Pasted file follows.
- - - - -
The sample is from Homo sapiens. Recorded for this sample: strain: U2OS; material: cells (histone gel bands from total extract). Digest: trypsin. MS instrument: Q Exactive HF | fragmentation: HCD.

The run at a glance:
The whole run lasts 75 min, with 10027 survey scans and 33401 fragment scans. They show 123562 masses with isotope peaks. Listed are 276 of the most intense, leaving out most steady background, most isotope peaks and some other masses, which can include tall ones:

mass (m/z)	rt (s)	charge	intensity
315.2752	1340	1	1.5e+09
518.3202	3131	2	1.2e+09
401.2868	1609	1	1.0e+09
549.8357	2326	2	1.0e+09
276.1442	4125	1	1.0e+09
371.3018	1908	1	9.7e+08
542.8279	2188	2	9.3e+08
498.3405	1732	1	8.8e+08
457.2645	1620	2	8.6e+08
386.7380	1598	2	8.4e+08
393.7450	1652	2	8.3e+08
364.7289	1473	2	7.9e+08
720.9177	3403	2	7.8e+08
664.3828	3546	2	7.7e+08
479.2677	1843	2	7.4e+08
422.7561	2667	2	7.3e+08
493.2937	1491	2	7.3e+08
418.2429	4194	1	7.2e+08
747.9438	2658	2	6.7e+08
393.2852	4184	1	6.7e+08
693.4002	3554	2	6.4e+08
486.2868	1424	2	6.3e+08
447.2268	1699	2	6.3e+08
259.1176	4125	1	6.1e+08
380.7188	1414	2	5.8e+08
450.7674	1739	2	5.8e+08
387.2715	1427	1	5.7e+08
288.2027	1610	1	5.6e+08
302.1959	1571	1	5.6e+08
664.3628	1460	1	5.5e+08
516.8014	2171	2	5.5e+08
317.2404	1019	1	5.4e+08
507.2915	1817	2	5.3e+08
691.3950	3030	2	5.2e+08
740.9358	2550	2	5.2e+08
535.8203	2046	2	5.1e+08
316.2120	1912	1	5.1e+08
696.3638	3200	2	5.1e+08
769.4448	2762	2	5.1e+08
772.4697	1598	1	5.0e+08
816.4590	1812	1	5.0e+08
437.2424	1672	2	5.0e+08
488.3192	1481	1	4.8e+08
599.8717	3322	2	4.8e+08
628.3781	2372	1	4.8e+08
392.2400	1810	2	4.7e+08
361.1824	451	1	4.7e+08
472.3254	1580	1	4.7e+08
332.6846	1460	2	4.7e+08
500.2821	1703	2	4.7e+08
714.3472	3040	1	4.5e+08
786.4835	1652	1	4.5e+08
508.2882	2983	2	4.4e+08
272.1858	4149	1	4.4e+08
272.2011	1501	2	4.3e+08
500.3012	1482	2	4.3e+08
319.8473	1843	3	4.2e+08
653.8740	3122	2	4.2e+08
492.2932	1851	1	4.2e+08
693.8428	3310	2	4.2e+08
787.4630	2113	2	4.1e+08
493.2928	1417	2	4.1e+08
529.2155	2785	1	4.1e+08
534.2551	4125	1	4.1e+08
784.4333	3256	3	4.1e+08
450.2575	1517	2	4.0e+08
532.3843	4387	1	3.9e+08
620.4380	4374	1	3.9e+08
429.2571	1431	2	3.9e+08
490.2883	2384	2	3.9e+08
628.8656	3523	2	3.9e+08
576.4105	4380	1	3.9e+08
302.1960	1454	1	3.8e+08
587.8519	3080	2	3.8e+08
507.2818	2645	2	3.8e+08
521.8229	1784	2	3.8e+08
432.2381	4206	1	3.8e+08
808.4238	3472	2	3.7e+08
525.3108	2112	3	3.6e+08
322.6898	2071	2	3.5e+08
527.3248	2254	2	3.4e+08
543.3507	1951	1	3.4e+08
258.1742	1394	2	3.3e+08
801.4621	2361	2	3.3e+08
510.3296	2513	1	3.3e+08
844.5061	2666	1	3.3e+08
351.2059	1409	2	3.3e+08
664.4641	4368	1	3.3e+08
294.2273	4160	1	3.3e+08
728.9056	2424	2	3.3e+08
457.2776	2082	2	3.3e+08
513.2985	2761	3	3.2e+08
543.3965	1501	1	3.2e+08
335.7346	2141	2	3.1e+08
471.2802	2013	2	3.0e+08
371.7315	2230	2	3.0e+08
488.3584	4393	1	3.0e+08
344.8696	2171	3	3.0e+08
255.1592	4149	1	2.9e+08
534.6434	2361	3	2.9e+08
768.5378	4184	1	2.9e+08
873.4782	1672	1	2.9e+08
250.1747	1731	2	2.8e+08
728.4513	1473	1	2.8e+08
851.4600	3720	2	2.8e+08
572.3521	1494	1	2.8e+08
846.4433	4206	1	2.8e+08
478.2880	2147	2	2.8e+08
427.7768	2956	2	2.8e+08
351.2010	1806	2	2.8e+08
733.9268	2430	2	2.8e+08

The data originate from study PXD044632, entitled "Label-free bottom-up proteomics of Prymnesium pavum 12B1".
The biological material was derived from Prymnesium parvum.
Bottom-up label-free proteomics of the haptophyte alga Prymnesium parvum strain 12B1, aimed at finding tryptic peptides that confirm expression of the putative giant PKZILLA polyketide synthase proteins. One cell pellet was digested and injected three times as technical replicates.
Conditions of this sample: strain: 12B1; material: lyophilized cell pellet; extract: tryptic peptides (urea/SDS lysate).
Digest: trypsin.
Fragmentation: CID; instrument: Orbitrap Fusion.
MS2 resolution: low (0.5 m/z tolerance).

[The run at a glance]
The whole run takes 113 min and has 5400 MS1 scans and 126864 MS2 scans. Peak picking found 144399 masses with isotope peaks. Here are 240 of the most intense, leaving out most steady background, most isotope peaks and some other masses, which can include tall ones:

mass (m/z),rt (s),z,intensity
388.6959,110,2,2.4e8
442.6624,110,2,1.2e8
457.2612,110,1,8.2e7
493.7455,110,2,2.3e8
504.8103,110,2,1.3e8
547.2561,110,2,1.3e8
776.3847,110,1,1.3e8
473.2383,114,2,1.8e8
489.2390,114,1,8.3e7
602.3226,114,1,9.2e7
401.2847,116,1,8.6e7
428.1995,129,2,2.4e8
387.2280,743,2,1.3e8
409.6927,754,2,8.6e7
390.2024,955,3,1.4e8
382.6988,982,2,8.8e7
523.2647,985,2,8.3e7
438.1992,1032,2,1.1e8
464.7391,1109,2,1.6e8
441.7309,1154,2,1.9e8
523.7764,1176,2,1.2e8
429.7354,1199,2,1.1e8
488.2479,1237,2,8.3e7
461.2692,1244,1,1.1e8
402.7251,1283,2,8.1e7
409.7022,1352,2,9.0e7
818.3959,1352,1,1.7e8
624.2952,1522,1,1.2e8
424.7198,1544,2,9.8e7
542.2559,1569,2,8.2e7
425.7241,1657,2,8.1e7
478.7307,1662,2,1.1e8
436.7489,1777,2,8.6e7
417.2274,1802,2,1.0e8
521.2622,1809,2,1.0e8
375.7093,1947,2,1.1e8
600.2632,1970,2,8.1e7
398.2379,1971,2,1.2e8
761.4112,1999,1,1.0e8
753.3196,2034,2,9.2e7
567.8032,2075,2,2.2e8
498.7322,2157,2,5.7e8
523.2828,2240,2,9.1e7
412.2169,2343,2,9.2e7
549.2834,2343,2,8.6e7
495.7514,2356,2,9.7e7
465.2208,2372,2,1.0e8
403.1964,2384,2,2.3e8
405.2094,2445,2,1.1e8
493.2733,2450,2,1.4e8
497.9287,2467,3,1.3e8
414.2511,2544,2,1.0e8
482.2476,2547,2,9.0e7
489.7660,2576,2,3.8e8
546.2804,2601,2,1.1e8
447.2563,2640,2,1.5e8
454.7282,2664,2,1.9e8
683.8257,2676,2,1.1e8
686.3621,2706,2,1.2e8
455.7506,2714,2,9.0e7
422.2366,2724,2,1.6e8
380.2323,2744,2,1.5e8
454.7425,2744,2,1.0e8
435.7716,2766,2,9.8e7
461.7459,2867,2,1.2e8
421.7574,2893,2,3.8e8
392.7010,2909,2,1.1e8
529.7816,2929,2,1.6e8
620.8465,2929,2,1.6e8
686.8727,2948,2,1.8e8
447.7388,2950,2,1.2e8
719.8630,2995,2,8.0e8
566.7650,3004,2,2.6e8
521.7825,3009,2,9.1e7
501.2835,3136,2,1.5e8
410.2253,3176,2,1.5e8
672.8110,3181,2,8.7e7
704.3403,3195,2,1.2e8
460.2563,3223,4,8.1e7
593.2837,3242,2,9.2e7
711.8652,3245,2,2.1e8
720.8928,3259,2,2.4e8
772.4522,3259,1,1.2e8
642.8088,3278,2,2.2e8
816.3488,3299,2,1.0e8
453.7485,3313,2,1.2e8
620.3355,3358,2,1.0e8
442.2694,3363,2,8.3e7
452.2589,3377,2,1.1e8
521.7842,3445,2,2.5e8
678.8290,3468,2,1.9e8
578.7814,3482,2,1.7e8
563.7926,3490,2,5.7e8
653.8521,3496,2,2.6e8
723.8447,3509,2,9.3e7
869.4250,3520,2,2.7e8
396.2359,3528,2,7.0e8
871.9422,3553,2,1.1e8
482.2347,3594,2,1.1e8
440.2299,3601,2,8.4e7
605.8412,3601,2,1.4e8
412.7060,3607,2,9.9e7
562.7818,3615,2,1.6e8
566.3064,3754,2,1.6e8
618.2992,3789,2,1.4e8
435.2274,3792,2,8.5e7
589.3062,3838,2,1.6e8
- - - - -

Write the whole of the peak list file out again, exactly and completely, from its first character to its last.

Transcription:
The sample is from Homo sapiens. Recorded for this sample: strain: U2OS; material: cells (histone gel bands from total extract). Digest: trypsin. MS instrument: Q Exactive HF | fragmentation: HCD.

The run at a glance:
The whole run lasts 75 min, with 10027 survey scans and 33401 fragment scans. They show 123562 masses with isotope peaks. Listed are 276 of the most intense, leaving out most steady background, most isotope peaks and some other masses, which can include tall ones:

mass (m/z)	rt (s)	charge	intensity
315.2752	1340	1	1.5e+09
518.3202	3131	2	1.2e+09
401.2868	1609	1	1.0e+09
549.8357	2326	2	1.0e+09
276.1442	4125	1	1.0e+09
371.3018	1908	1	9.7e+08
542.8279	2188	2	9.3e+08
498.3405	1732	1	8.8e+08
457.2645	1620	2	8.6e+08
386.7380	1598	2	8.4e+08
393.7450	1652	2	8.3e+08
364.7289	1473	2	7.9e+08
720.9177	3403	2	7.8e+08
664.3828	3546	2	7.7e+08
479.2677	1843	2	7.4e+08
422.7561	2667	2	7.3e+08
493.2937	1491	2	7.3e+08
418.2429	4194	1	7.2e+08
747.9438	2658	2	6.7e+08
393.2852	4184	1	6.7e+08
693.4002	3554	2	6.4e+08
486.2868	1424	2	6.3e+08
447.2268	1699	2	6.3e+08
259.1176	4125	1	6.1e+08
380.7188	1414	2	5.8e+08
450.7674	1739	2	5.8e+08
387.2715	1427	1	5.7e+08
288.2027	1610	1	5.6e+08
302.1959	1571	1	5.6e+08
664.3628	1460	1	5.5e+08
516.8014	2171	2	5.5e+08
317.2404	1019	1	5.4e+08
507.2915	1817	2	5.3e+08
691.3950	3030	2	5.2e+08
740.9358	2550	2	5.2e+08
535.8203	2046	2	5.1e+08
316.2120	1912	1	5.1e+08
696.3638	3200	2	5.1e+08
769.4448	2762	2	5.1e+08
772.4697	1598	1	5.0e+08
816.4590	1812	1	5.0e+08
437.2424	1672	2	5.0e+08
488.3192	1481	1	4.8e+08
599.8717	3322	2	4.8e+08
628.3781	2372	1	4.8e+08
392.2400	1810	2	4.7e+08
361.1824	451	1	4.7e+08
472.3254	1580	1	4.7e+08
332.6846	1460	2	4.7e+08
500.2821	1703	2	4.7e+08
714.3472	3040	1	4.5e+08
786.4835	1652	1	4.5e+08
508.2882	2983	2	4.4e+08
272.1858	4149	1	4.4e+08
272.2011	1501	2	4.3e+08
500.3012	1482	2	4.3e+08
319.8473	1843	3	4.2e+08
653.8740	3122	2	4.2e+08
492.2932	1851	1	4.2e+08
693.8428	3310	2	4.2e+08
787.4630	2113	2	4.1e+08
493.2928	1417	2	4.1e+08
529.2155	2785	1	4.1e+08
534.2551	4125	1	4.1e+08
784.4333	3256	3	4.1e+08
450.2575	1517	2	4.0e+08
532.3843	4387	1	3.9e+08
620.4380	4374	1	3.9e+08
429.2571	1431	2	3.9e+08
490.2883	2384	2	3.9e+08
628.8656	3523	2	3.9e+08
576.4105	4380	1	3.9e+08
302.1960	1454	1	3.8e+08
587.8519	3080	2	3.8e+08
507.2818	2645	2	3.8e+08
521.8229	1784	2	3.8e+08
432.2381	4206	1	3.8e+08
808.4238	3472	2	3.7e+08
525.3108	2112	3	3.6e+08
322.6898	2071	2	3.5e+08
527.3248	2254	2	3.4e+08
543.3507	1951	1	3.4e+08
258.1742	1394	2	3.3e+08
801.4621	2361	2	3.3e+08
510.3296	2513	1	3.3e+08
844.5061	2666	1	3.3e+08
351.2059	1409	2	3.3e+08
664.4641	4368	1	3.3e+08
294.2273	4160	1	3.3e+08
728.9056	2424	2	3.3e+08
457.2776	2082	2	3.3e+08
513.2985	2761	3	3.2e+08
543.3965	1501	1	3.2e+08
335.7346	2141	2	3.1e+08
471.2802	2013	2	3.0e+08
371.7315	2230	2	3.0e+08
488.3584	4393	1	3.0e+08
344.8696	2171	3	3.0e+08
255.1592	4149	1	2.9e+08
534.6434	2361	3	2.9e+08
768.5378	4184	1	2.9e+08
873.4782	1672	1	2.9e+08
250.1747	1731	2	2.8e+08
728.4513	1473	1	2.8e+08
851.4600	3720	2	2.8e+08
572.3521	1494	1	2.8e+08
846.4433	4206	1	2.8e+08
478.2880	2147	2	2.8e+08
427.7768	2956	2	2.8e+08
351.2010	1806	2	2.8e+08
733.9268	2430	2	2.8e+08

The data originate from study PXD044632, entitled "Label-free bottom-up proteomics of Prymnesium pavum 12B1".
The biological material was derived from Prymnesium parvum.
Bottom-up label-free proteomics of the haptophyte alga Prymnesium parvum strain 12B1, aimed at finding tryptic peptides that confirm expression of the putative giant PKZILLA polyketide synthase proteins. One cell pellet was digested and injected three times as technical replicates.
Conditions of this sample: strain: 12B1; material: lyophilized cell pellet; extract: tryptic peptides (urea/SDS lysate).
Digest: trypsin.
Fragmentation: CID; instrument: Orbitrap Fusion.
MS2 resolution: low (0.5 m/z tolerance).

[The run at a glance]
The whole run takes 113 min and has 5400 MS1 scans and 126864 MS2 scans. Peak picking found 144399 masses with isotope peaks. Here are 240 of the most intense, leaving out most steady background, most isotope peaks and some other masses, which can include tall ones:

mass (m/z),rt (s),z,intensity
388.6959,110,2,2.4e8
442.6624,110,2,1.2e8
457.2612,110,1,8.2e7
493.7455,110,2,2.3e8
504.8103,110,2,1.3e8
547.2561,110,2,1.3e8
776.3847,110,1,1.3e8
473.2383,114,2,1.8e8
489.2390,114,1,8.3e7
602.3226,114,1,9.2e7
401.2847,116,1,8.6e7
428.1995,129,2,2.4e8
387.2280,743,2,1.3e8
409.6927,754,2,8.6e7
390.2024,955,3,1.4e8
382.6988,982,2,8.8e7
523.2647,985,2,8.3e7
438.1992,1032,2,1.1e8
464.7391,1109,2,1.6e8
441.7309,1154,2,1.9e8
523.7764,1176,2,1.2e8
429.7354,1199,2,1.1e8
488.2479,1237,2,8.3e7
461.2692,1244,1,1.1e8
402.7251,1283,2,8.1e7
409.7022,1352,2,9.0e7
818.3959,1352,1,1.7e8
624.2952,1522,1,1.2e8
424.7198,1544,2,9.8e7
542.2559,1569,2,8.2e7
425.7241,1657,2,8.1e7
478.7307,1662,2,1.1e8
436.7489,1777,2,8.6e7
417.2274,1802,2,1.0e8
521.2622,1809,2,1.0e8
375.7093,1947,2,1.1e8
600.2632,1970,2,8.1e7
398.2379,1971,2,1.2e8
761.4112,1999,1,1.0e8
753.3196,2034,2,9.2e7
567.8032,2075,2,2.2e8
498.7322,2157,2,5.7e8
523.2828,2240,2,9.1e7
412.2169,2343,2,9.2e7
549.2834,2343,2,8.6e7
495.7514,2356,2,9.7e7
465.2208,2372,2,1.0e8
403.1964,2384,2,2.3e8
405.2094,2445,2,1.1e8
493.2733,2450,2,1.4e8
497.9287,2467,3,1.3e8
414.2511,2544,2,1.0e8
482.2476,2547,2,9.0e7
489.7660,2576,2,3.8e8
546.2804,2601,2,1.1e8
447.2563,2640,2,1.5e8
454.7282,2664,2,1.9e8
683.8257,2676,2,1.1e8
686.3621,2706,2,1.2e8
455.7506,2714,2,9.0e7
422.2366,2724,2,1.6e8
380.2323,2744,2,1.5e8
454.7425,2744,2,1.0e8
435.7716,2766,2,9.8e7
461.7459,2867,2,1.2e8
421.7574,2893,2,3.8e8
392.7010,2909,2,1.1e8
529.7816,2929,2,1.6e8
620.8465,2929,2,1.6e8
686.8727,2948,2,1.8e8
447.7388,2950,2,1.2e8
719.8630,2995,2,8.0e8
566.7650,3004,2,2.6e8
521.7825,3009,2,9.1e7
501.2835,3136,2,1.5e8
410.2253,3176,2,1.5e8
672.8110,3181,2,8.7e7
704.3403,3195,2,1.2e8
460.2563,3223,4,8.1e7
593.2837,3242,2,9.2e7
711.8652,3245,2,2.1e8
720.8928,3259,2,2.4e8
772.4522,3259,1,1.2e8
642.8088,3278,2,2.2e8
816.3488,3299,2,1.0e8
453.7485,3313,2,1.2e8
620.3355,3358,2,1.0e8
442.2694,3363,2,8.3e7
452.2589,3377,2,1.1e8
521.7842,3445,2,2.5e8
678.8290,3468,2,1.9e8
578.7814,3482,2,1.7e8
563.7926,3490,2,5.7e8
653.8521,3496,2,2.6e8
723.8447,3509,2,9.3e7
869.4250,3520,2,2.7e8
396.2359,3528,2,7.0e8
871.9422,3553,2,1.1e8
482.2347,3594,2,1.1e8
440.2299,3601,2,8.4e7
605.8412,3601,2,1.4e8
412.7060,3607,2,9.9e7
562.7818,3615,2,1.6e8
566.3064,3754,2,1.6e8
618.2992,3789,2,1.4e8
435.2274,3792,2,8.5e7
589.3062,3838,2,1.6e8